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Licensee’s use of unproven diagnostic device is cause for discipline

A Pennsylvania court, in a May 8 decision, upheld discipline imposed by the state's Board of Chiropractic on a licensee who advertised the use of a miraculous diagnostic tool in his practice, claiming, among other things, that the device was capable of diagnosing types of cancer and infectious diseases using minimal physical input.

(Bennett v. Bureau of Professional and Occupational Affairs)

The case concerned the use by chiropractor Lawrence Bennett of a device called the Asyra, a “bio-energetic screening system” advertised as being able to diagnose a patient for several conditions.

 Despite the fact that the only patient input was the holding of two brass handles attached to the device, Bennett advertised that the use of the device could determine a patient’s “overall state of health,” as well as “the number of toxins being stored in your body . . . [and] which organs these toxins are being stored in,” and, in more conventional chiropractic purview, the device could determine whether particular parts of the body were “misaligned.”

The board received a complaint about Bennett’s ad in 2012, and, after investigating for two years, filed several charges. After the conclusion of disciplinary proceedings, the board concluded that Bennett had committed unprofessional conduct by advertising and using the Asyra.

 In particular, the board determined that Bennet advertised the device to diagnose and treat conditions outside the scope of chiropractic medicine, noting that Bennett had claimed, among other things, that the device was capable of diagnosing breast cancer. It suspended Bennett’s license for three years, albeit with only 3 of the 36 months as an active suspension, and fined him $10,000. Bennett appealed, and the case went up to the state’s Commonwealth Court, which affirmed the board’s decision. Bennett argued that the board had overstepped its bounds by disciplining him for the use of the Asyra and claiming that he had used it only for nutritional counseling, a subject outside of the board’s authority and not subject to any licensing restrictions.

This defense was a major mistake on the part of Bennett and his attorneys. Although the act of nutritional counseling does not require a chiropractic license, the use of nutritional counseling by a licensed chiropractor is included within the definition of “chiropractic” in Pennsylvania’s Chiropractic Practice Act. Bennett’s claim to the contrary, wrote Judge Robin Simpson, “ignores the plain language in the Act . . . Nutritional counseling is expressly within the scope of chiropractic that is subject to Board regulation and discipline when that activity is performed by a licensed chiropractor.”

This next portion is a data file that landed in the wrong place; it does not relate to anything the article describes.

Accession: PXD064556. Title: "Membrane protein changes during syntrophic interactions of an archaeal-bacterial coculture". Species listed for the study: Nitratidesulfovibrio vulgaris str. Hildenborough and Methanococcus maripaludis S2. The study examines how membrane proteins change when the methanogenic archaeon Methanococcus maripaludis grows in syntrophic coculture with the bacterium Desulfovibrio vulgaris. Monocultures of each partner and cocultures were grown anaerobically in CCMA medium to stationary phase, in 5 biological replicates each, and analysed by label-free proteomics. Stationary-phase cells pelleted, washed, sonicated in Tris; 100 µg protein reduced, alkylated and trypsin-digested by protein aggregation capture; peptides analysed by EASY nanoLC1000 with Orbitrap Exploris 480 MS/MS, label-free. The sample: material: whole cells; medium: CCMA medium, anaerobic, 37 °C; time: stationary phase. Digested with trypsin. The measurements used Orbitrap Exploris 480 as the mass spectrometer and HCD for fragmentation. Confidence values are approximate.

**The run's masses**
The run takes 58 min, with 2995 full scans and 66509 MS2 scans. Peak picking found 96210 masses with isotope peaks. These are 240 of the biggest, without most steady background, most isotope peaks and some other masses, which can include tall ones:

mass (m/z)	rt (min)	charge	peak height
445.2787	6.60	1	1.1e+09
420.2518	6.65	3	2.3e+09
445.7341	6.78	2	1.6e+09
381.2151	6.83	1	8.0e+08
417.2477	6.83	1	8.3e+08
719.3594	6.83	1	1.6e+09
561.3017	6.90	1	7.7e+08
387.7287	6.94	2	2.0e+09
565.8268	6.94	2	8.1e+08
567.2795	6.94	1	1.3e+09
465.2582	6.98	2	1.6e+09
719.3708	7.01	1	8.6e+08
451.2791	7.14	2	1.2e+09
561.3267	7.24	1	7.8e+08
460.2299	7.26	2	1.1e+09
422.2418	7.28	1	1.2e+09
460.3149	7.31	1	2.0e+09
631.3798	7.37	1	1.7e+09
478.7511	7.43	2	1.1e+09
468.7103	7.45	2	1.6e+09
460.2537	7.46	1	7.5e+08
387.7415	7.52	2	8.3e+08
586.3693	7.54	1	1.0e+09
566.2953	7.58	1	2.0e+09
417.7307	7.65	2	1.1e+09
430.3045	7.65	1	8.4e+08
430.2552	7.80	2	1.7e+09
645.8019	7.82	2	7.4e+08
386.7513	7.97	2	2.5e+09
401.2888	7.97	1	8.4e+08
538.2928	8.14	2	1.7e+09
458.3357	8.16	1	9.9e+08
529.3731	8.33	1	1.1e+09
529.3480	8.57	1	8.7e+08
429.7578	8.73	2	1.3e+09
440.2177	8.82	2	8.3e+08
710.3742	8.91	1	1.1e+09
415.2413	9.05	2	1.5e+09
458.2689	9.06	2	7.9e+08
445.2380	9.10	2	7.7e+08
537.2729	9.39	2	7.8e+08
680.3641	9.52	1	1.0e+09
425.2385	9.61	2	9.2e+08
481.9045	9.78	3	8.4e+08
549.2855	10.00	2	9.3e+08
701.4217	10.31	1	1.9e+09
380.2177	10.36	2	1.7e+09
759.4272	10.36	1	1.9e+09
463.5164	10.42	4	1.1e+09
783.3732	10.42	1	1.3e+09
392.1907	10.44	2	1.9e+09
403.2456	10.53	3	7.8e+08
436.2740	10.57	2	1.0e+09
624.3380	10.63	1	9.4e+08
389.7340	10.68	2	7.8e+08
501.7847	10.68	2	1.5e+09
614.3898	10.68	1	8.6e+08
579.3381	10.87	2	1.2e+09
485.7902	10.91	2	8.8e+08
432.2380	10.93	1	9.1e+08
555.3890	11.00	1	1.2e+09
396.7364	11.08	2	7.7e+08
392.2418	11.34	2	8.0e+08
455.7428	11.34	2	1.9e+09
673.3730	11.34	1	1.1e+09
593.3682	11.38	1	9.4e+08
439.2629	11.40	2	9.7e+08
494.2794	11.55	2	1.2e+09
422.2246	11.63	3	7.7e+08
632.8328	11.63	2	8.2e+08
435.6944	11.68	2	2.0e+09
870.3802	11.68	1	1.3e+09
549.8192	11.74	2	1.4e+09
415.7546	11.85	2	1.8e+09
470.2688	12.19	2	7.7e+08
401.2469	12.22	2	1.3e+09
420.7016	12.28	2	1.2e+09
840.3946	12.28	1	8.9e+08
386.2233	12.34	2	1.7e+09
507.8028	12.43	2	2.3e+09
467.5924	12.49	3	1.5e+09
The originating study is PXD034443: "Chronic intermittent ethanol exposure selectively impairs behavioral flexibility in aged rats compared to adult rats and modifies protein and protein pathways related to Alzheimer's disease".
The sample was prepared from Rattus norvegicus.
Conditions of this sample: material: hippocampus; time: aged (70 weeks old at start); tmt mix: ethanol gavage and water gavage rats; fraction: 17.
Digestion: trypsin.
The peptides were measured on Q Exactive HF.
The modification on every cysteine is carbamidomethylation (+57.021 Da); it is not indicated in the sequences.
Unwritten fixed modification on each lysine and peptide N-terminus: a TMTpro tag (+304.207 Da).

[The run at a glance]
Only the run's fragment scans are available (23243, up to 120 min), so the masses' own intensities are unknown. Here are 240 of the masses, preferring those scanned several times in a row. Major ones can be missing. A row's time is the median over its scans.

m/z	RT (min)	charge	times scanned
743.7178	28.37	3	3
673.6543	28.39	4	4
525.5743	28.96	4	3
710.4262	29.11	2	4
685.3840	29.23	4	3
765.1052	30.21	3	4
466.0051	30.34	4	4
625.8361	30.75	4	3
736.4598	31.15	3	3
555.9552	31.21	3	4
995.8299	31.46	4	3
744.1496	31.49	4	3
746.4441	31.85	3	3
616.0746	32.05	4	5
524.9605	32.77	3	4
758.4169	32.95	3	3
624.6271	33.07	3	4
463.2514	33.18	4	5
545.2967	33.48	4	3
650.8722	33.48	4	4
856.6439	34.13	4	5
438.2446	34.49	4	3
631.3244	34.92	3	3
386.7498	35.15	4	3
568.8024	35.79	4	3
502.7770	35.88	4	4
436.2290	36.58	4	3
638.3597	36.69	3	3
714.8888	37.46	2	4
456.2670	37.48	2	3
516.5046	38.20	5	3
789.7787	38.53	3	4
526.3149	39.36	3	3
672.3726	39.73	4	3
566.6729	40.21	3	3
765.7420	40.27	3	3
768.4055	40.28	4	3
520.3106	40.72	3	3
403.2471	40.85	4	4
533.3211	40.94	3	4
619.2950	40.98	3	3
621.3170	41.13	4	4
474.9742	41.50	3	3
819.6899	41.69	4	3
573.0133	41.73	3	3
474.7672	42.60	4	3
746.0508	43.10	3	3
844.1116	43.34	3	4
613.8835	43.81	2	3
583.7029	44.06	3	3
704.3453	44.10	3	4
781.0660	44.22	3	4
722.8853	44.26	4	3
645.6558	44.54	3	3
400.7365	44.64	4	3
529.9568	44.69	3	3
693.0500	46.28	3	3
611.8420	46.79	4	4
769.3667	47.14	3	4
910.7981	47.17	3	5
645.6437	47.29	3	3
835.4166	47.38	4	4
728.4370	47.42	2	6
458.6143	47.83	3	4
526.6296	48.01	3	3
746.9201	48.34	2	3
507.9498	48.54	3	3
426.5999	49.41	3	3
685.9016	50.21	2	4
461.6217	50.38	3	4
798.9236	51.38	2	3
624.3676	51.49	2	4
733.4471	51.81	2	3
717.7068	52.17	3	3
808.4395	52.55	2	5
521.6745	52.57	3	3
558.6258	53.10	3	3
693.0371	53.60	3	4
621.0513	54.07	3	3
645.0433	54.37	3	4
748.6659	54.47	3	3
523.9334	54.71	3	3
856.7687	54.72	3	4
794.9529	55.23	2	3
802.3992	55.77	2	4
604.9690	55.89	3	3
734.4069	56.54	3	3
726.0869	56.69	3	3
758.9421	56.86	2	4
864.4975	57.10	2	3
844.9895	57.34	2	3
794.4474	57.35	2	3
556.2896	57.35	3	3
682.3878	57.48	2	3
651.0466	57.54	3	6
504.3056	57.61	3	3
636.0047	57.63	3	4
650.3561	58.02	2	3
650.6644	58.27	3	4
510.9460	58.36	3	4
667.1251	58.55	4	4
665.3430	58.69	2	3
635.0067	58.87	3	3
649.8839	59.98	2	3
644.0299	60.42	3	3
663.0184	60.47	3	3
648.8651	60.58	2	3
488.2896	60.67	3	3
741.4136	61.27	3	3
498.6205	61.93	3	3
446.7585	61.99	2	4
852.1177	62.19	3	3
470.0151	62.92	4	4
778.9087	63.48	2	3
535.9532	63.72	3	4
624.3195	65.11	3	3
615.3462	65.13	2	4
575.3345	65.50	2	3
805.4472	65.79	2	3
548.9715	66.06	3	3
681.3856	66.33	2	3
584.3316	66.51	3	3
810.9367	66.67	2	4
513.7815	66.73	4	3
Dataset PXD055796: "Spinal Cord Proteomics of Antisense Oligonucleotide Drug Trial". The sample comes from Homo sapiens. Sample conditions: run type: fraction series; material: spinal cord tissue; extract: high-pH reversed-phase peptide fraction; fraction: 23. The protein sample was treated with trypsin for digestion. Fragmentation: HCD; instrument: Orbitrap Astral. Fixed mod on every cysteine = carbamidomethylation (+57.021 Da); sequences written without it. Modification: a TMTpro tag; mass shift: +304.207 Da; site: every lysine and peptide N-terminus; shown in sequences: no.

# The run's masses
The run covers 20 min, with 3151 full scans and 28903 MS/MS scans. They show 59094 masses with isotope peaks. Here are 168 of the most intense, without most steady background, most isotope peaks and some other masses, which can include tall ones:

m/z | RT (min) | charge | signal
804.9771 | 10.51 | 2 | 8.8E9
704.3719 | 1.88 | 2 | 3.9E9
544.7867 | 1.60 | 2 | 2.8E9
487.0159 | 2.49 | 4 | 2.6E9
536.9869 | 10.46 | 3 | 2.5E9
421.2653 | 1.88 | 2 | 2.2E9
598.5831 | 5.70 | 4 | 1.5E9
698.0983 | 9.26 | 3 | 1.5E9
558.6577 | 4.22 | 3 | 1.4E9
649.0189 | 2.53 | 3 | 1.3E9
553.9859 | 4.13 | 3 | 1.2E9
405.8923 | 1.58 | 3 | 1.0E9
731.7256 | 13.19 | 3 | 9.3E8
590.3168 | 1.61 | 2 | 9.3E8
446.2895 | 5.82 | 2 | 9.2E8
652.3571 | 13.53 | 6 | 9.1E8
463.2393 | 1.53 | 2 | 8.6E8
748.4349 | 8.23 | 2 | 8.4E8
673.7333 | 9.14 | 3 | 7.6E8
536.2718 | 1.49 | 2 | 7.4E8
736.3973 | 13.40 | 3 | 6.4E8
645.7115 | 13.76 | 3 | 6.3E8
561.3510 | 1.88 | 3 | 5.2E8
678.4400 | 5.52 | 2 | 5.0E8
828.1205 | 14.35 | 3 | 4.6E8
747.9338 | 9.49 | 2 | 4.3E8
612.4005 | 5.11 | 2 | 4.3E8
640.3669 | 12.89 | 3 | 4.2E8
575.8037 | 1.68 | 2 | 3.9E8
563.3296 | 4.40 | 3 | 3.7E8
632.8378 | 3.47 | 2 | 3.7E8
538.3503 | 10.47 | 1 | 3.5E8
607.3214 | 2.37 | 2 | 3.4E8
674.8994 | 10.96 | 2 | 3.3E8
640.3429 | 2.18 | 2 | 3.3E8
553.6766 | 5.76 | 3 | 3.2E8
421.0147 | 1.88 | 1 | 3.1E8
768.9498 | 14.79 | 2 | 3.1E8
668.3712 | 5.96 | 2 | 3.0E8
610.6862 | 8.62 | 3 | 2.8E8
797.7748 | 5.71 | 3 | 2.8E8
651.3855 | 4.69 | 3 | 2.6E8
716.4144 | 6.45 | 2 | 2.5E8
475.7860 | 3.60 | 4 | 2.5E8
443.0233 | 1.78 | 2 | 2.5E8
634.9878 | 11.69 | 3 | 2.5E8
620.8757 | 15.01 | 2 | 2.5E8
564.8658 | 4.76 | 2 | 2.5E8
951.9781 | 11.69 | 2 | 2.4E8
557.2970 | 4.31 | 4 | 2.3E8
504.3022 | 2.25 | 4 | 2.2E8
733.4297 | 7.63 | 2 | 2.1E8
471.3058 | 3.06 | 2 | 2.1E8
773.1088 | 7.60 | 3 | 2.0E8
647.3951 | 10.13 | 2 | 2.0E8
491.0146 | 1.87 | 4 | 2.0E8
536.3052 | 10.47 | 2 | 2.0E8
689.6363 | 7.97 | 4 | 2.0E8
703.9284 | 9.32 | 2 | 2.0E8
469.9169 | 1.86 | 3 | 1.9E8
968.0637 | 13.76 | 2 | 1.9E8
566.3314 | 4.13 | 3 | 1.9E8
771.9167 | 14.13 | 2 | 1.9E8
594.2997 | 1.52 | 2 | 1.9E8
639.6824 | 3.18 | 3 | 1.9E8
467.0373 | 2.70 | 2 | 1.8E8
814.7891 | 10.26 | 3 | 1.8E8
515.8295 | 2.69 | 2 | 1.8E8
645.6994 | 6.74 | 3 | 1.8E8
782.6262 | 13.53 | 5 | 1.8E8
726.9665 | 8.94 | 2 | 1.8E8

From section 102 of the Chiropractic Practice Act, defining “chiropractic”: The term shall also include diagnosis, provided that such diagnosis is necessary to determine the nature and appropriateness of chiropractic treatment; the use of adjunctive procedures in treating misaligned or dislocated vertebrae or articulations and related conditions of the nervous system, provided that, after January 1, 1988, the licensee must be certified in accordance with this act to use adjunctive procedures; and nutritional counseling, provided that nothing herein shall be construed to require licensure as a chiropractor in order to engage in nutritional counseling.
Additionally, on the facts of the case, Judge Simpson noted that Bennett’s use of the device was not limited to nutritional counseling. “As described in the Newsletter and his testimony, Licensee did not separate nutritional counseling from chiropractic care.”

“Rather, the Device was a part of the regular care he provided to his patients” as a chiropractor, the judge wrote. Thus, the board had not overstepped its authority by disciplining Bennett for his activities in that field.

Reviewing Bennett’s argument that the board did not have sufficient evidence to hold that he had engaged in unprofessional conduct, the court noted that Bennett claimed, in his newsletter, to be able to treat both cancer and infectious diseases, two conditions not within the scope of chiropractic care.

The court also agreed with the board that the device was not approved by the board for use in chiropractic and that Bennett had no specialized training in its use, a fact that he admitted to. All of these facts were established, and were sufficient to discipline Bennett.

In addition, the court held that the board had substantial evidence that Bennett had engaged in false advertising. Bennett had included a disclaimer in the advertising stating the information therein was not medical advice. But the disclaimer’s location—away from the ad proper, below information about bus schedules—and reduced size removed it sufficiently from the ad’s contents as to render its effect null, the court said.

 “In reviewing the Newsletter, the Board was permitted to consider the patient testimonials and misleading impressions from same as having more impact on the reader, creating overall false impressions that would not be allayed by the disclaimer.”